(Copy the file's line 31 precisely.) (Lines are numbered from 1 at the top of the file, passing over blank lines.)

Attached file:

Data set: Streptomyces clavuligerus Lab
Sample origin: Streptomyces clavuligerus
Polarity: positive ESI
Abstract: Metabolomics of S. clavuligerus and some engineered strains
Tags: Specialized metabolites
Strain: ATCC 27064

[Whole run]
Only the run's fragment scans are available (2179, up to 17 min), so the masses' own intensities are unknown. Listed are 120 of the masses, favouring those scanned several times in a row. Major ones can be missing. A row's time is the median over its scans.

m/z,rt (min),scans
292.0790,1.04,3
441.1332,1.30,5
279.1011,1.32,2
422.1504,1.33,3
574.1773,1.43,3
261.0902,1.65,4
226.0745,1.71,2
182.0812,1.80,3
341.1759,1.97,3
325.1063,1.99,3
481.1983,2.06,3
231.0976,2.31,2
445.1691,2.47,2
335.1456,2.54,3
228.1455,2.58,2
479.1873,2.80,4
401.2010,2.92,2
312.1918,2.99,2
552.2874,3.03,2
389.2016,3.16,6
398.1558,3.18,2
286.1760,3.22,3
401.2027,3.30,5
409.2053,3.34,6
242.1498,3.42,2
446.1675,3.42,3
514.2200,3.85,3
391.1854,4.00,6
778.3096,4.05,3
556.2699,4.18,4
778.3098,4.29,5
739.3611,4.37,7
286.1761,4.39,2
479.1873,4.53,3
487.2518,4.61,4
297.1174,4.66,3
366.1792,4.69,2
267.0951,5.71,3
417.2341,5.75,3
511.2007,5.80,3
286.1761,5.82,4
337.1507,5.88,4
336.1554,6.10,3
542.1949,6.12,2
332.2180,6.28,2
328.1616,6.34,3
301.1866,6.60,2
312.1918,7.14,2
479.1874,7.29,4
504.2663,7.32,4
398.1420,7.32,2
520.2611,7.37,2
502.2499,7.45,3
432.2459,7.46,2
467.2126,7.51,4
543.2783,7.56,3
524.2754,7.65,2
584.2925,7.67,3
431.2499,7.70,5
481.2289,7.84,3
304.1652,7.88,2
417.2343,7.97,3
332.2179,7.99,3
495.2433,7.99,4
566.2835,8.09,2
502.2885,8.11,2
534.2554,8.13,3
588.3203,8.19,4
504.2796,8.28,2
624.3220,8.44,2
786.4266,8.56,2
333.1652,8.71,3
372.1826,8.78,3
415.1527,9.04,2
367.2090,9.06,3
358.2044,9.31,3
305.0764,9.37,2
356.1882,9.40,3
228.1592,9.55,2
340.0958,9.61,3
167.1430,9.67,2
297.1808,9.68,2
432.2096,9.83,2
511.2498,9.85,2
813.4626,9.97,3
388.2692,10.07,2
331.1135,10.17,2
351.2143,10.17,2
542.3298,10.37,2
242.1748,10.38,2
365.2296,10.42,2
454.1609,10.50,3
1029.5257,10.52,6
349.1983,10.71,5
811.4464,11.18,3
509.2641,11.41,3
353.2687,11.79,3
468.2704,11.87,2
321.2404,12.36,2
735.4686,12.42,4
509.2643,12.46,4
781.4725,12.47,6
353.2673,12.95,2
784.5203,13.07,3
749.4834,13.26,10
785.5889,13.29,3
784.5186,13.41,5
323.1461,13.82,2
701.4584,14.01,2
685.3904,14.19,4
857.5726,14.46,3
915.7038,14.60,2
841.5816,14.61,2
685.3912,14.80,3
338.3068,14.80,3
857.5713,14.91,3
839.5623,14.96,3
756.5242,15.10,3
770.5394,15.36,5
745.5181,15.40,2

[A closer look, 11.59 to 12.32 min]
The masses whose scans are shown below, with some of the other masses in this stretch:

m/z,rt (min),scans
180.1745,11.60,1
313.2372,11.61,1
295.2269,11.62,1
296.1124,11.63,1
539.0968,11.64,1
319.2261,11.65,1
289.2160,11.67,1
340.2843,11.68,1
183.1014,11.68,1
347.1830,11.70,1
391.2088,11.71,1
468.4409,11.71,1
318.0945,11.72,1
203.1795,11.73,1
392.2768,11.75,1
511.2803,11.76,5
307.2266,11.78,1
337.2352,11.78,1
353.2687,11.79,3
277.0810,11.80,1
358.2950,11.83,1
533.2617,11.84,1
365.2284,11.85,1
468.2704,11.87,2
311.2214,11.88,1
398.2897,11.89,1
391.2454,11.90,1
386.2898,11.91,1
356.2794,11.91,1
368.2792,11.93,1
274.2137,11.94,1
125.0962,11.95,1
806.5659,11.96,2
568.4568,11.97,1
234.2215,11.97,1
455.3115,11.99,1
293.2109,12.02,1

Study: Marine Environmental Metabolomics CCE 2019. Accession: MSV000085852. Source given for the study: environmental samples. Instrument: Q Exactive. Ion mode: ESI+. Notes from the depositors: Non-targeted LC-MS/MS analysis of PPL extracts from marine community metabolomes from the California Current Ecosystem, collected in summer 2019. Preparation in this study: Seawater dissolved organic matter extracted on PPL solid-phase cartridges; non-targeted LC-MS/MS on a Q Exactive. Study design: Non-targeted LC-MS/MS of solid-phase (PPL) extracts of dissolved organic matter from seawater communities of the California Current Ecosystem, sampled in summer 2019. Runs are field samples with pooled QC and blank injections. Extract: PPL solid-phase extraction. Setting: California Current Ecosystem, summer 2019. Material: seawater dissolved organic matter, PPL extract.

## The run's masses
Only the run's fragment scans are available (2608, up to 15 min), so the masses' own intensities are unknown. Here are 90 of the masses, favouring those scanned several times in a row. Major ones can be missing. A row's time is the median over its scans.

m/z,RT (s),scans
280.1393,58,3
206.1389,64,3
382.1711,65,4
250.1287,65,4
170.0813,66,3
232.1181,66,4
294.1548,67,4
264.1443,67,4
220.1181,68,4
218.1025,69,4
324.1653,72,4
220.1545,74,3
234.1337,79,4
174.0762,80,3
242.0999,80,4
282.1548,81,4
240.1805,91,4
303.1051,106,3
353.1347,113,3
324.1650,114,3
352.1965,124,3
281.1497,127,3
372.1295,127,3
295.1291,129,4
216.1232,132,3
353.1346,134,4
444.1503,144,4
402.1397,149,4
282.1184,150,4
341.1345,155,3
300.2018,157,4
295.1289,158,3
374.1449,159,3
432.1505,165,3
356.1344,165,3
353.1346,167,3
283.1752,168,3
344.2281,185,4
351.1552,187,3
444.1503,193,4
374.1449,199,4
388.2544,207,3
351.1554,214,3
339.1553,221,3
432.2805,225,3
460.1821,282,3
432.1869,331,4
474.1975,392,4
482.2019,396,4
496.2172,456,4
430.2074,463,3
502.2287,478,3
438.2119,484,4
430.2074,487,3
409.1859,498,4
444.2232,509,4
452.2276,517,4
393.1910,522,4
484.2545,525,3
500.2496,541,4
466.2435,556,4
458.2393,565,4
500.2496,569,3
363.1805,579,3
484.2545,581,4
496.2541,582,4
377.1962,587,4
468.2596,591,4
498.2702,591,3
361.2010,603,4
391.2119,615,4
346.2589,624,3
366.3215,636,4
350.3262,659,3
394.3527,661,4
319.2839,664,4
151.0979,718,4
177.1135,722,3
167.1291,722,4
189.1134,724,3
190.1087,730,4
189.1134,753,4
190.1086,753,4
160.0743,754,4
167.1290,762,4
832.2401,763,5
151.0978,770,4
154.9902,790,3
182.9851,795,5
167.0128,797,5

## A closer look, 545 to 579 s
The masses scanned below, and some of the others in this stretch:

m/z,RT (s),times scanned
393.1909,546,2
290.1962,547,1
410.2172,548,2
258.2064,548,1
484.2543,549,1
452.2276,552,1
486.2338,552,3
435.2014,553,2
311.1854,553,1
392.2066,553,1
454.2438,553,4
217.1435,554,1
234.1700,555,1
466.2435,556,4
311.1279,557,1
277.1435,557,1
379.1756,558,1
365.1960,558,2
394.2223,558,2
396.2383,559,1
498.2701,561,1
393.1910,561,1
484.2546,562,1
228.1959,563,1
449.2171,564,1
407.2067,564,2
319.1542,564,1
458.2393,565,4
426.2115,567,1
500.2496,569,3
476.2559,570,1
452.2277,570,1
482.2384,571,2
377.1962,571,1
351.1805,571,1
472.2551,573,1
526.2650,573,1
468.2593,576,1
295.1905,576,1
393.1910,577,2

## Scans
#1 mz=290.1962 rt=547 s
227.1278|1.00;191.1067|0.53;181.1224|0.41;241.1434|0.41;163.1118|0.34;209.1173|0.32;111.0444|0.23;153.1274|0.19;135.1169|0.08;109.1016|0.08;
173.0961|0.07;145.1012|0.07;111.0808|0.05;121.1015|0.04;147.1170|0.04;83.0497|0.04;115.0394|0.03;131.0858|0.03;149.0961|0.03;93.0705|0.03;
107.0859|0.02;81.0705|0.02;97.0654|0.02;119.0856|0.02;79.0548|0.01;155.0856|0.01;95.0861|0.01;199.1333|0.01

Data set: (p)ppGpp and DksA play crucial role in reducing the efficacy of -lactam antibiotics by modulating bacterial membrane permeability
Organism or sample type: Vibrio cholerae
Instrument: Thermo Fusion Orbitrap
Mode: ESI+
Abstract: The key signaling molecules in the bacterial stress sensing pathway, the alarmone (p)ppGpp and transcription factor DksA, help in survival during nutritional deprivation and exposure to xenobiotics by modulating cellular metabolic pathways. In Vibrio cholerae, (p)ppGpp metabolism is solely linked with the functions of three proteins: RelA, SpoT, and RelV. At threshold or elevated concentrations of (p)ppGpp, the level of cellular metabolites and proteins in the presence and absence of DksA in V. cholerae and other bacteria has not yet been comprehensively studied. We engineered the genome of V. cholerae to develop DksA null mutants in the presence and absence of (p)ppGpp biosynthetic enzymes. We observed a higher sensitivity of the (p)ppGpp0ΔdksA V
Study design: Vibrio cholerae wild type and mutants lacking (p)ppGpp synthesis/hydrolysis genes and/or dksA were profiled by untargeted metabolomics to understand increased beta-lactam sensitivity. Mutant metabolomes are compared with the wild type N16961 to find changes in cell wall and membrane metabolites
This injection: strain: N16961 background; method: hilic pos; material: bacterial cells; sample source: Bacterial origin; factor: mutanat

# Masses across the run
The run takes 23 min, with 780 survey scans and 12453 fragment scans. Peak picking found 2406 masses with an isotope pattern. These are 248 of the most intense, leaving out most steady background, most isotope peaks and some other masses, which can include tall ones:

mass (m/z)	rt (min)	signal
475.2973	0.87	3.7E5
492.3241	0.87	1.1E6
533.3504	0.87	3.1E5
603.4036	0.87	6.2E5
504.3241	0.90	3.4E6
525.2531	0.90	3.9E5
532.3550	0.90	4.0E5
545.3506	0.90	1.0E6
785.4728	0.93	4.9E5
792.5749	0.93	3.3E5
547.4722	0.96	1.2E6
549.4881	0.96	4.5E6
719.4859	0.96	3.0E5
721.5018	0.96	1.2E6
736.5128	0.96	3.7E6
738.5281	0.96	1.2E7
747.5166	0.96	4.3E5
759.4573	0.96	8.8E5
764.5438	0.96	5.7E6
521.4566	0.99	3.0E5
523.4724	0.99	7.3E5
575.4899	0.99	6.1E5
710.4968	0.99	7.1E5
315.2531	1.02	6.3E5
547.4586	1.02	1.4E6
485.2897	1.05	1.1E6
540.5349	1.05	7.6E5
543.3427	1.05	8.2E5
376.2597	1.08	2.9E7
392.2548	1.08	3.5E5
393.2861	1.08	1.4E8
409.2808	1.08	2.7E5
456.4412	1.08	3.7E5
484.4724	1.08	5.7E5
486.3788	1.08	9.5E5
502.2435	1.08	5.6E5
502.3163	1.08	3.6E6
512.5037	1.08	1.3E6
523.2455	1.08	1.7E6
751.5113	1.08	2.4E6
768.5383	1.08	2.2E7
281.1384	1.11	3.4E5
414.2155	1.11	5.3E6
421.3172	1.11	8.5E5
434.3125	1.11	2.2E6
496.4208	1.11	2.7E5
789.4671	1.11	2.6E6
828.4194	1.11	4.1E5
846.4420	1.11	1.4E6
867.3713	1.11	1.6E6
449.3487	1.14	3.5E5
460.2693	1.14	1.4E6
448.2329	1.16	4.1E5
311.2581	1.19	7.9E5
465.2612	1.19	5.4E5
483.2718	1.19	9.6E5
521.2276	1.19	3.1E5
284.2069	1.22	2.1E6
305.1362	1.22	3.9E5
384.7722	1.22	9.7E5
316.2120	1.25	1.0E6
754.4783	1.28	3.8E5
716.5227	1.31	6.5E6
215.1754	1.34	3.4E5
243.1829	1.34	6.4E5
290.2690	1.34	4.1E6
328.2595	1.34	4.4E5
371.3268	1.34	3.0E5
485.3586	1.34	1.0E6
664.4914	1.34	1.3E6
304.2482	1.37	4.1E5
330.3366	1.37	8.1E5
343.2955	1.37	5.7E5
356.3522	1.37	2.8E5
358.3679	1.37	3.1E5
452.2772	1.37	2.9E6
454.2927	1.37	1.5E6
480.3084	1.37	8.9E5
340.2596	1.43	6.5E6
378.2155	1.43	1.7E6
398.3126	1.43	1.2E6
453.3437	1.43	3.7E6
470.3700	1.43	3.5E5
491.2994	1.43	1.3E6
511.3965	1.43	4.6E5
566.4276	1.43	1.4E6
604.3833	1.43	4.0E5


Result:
286.1760,3.22,3